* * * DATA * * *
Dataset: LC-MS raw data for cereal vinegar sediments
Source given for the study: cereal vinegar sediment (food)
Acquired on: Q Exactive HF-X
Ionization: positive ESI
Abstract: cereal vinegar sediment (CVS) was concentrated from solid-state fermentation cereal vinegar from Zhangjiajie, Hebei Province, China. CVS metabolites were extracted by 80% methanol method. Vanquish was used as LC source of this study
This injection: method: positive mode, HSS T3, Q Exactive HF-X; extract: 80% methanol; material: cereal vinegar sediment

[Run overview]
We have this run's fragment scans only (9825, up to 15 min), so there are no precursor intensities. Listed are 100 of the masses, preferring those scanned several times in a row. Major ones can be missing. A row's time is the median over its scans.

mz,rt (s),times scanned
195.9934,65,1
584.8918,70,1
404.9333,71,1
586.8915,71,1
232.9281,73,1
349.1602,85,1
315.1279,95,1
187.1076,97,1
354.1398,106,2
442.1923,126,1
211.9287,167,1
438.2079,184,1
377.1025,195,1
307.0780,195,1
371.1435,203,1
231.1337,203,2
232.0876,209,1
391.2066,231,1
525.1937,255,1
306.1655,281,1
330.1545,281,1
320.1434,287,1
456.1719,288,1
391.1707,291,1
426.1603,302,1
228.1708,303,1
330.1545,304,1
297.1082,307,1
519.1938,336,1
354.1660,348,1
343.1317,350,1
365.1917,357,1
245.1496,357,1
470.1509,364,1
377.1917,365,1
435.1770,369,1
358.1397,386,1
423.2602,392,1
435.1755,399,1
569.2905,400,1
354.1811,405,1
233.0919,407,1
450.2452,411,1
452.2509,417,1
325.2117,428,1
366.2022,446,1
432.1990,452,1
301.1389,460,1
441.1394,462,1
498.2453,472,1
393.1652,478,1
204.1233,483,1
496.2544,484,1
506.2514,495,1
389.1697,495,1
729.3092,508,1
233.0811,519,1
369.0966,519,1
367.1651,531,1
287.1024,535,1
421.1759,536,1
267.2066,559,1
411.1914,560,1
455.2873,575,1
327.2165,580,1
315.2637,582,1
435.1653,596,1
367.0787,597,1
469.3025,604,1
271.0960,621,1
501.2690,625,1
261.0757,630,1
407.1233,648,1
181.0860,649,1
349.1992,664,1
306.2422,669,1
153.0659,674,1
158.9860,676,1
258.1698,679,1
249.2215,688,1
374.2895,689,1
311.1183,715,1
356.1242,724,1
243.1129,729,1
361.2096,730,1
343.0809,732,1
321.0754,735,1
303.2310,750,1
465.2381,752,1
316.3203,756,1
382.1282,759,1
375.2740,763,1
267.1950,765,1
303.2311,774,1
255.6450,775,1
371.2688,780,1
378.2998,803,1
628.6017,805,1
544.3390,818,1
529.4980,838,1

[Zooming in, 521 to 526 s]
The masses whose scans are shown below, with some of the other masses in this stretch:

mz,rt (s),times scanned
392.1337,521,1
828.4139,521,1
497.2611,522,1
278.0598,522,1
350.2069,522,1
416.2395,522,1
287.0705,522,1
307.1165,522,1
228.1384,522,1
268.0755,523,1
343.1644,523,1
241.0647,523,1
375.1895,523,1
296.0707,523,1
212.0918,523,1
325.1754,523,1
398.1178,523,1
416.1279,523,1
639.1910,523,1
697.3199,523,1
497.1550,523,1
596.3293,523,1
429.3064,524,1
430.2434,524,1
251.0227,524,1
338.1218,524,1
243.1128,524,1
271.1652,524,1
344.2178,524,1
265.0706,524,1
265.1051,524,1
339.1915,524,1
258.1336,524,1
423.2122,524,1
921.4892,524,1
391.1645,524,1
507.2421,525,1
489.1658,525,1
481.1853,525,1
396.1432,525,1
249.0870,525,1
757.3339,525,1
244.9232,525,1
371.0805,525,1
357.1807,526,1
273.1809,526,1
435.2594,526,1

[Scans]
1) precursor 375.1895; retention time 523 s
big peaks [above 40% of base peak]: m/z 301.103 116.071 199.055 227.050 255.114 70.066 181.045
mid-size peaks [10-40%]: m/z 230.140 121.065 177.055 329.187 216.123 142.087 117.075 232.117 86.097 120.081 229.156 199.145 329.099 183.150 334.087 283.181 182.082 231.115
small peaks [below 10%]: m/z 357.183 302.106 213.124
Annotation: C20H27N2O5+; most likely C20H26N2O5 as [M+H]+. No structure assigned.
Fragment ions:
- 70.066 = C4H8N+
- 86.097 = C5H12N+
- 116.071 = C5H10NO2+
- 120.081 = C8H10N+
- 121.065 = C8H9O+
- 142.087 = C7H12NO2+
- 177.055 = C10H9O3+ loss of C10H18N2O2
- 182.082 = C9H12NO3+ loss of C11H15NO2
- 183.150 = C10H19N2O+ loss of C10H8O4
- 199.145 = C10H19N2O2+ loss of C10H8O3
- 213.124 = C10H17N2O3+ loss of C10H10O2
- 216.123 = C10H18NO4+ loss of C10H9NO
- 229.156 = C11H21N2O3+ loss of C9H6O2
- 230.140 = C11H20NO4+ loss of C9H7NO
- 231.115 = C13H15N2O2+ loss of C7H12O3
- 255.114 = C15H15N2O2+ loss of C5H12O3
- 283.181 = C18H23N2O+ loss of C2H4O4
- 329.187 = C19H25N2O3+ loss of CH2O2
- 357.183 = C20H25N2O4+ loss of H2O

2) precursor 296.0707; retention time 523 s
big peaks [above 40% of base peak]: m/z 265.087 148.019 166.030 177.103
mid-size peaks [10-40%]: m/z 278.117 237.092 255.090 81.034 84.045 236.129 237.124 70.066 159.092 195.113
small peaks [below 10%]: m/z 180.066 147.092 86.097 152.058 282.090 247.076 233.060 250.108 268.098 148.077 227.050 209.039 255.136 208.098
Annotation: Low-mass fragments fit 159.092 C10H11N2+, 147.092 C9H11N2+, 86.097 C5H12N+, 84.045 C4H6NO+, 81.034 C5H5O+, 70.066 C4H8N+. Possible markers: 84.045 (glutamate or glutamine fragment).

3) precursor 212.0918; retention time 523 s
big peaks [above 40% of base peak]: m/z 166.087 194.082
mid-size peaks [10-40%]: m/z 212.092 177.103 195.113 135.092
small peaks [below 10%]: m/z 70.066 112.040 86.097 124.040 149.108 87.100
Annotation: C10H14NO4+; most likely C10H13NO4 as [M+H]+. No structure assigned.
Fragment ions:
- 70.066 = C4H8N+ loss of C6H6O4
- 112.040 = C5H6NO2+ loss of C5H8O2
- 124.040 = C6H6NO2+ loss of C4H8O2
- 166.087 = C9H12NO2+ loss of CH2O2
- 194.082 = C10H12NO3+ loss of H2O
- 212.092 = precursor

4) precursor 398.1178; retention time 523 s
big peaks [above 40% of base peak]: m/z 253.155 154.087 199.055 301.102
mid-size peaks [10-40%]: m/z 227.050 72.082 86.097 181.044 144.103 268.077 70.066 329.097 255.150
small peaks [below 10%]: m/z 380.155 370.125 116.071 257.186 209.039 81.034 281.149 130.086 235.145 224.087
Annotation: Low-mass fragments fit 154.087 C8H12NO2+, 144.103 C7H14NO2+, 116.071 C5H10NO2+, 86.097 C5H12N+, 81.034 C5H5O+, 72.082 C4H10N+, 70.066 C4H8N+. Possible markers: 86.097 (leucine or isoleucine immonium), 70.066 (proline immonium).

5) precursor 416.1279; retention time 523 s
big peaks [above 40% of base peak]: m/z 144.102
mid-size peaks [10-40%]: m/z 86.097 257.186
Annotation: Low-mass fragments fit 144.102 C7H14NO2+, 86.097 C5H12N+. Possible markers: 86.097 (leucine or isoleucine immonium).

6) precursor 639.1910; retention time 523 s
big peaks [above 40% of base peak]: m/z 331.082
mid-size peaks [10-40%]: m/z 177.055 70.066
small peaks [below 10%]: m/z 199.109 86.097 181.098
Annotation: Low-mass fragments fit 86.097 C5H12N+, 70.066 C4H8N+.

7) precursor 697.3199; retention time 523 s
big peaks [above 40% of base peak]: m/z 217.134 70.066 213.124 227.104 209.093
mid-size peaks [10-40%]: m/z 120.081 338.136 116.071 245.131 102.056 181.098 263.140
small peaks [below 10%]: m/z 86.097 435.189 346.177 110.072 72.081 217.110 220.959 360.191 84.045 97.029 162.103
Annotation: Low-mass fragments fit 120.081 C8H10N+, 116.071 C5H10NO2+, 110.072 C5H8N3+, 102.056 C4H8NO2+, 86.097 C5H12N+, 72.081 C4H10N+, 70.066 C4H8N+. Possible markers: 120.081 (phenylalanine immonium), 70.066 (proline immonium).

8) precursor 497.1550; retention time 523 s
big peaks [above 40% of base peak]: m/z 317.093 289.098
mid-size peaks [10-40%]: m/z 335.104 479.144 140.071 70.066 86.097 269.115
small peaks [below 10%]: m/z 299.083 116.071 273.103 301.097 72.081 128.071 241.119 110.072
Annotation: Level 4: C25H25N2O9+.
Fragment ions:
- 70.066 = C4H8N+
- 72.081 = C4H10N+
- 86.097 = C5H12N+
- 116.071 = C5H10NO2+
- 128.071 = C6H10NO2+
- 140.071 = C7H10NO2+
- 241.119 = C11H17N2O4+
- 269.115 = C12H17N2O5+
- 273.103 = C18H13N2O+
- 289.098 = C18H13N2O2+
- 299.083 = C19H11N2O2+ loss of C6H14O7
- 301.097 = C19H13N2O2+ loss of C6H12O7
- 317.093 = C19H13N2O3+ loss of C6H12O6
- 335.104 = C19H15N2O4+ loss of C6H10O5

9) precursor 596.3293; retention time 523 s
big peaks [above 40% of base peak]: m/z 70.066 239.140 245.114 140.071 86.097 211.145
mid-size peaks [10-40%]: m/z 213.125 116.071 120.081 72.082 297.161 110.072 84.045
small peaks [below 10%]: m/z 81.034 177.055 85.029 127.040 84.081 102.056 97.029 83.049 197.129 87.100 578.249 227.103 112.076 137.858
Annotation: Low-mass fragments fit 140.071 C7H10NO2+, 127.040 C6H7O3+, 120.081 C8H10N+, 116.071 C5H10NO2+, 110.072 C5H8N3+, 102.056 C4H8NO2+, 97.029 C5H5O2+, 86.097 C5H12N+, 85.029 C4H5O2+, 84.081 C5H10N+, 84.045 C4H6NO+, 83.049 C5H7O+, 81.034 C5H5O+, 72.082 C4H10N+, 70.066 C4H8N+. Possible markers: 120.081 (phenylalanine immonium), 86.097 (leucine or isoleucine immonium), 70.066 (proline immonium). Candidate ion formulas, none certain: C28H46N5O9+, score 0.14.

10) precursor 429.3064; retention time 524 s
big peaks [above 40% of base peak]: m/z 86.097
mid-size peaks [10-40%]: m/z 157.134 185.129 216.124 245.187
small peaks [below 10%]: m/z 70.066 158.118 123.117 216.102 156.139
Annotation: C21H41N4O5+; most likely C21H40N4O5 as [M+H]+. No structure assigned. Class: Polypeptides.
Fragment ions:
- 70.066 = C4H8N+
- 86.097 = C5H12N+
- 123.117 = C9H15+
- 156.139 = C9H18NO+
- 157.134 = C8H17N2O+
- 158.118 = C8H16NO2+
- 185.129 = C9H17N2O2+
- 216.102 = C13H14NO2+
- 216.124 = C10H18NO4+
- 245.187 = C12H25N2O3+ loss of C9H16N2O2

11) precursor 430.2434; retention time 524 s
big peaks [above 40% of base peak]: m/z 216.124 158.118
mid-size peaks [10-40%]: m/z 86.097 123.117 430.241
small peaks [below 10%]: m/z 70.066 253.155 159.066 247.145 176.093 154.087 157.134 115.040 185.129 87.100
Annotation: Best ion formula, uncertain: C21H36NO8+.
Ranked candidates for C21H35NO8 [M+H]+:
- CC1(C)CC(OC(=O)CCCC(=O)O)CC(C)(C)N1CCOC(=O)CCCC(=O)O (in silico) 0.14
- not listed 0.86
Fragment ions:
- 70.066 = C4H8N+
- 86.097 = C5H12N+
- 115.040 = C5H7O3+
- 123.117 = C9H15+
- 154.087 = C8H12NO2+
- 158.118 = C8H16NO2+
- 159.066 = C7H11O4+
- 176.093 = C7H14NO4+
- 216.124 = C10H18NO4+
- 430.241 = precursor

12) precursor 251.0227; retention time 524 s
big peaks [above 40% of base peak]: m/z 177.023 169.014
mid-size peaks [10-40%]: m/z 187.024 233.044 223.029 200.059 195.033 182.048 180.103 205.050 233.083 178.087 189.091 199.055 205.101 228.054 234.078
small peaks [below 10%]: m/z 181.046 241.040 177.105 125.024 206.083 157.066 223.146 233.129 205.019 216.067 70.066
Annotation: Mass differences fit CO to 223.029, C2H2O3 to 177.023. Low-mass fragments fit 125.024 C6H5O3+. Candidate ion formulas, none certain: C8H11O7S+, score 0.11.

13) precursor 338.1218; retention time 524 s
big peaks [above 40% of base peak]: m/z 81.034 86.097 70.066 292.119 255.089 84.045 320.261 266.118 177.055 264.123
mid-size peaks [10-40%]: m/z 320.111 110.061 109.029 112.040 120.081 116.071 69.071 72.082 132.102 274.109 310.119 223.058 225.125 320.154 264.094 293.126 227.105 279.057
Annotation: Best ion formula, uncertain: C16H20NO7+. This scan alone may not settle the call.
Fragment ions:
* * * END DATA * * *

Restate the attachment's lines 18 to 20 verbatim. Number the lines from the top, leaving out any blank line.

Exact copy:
354.1398,106,2
442.1923,126,1
211.9287,167,1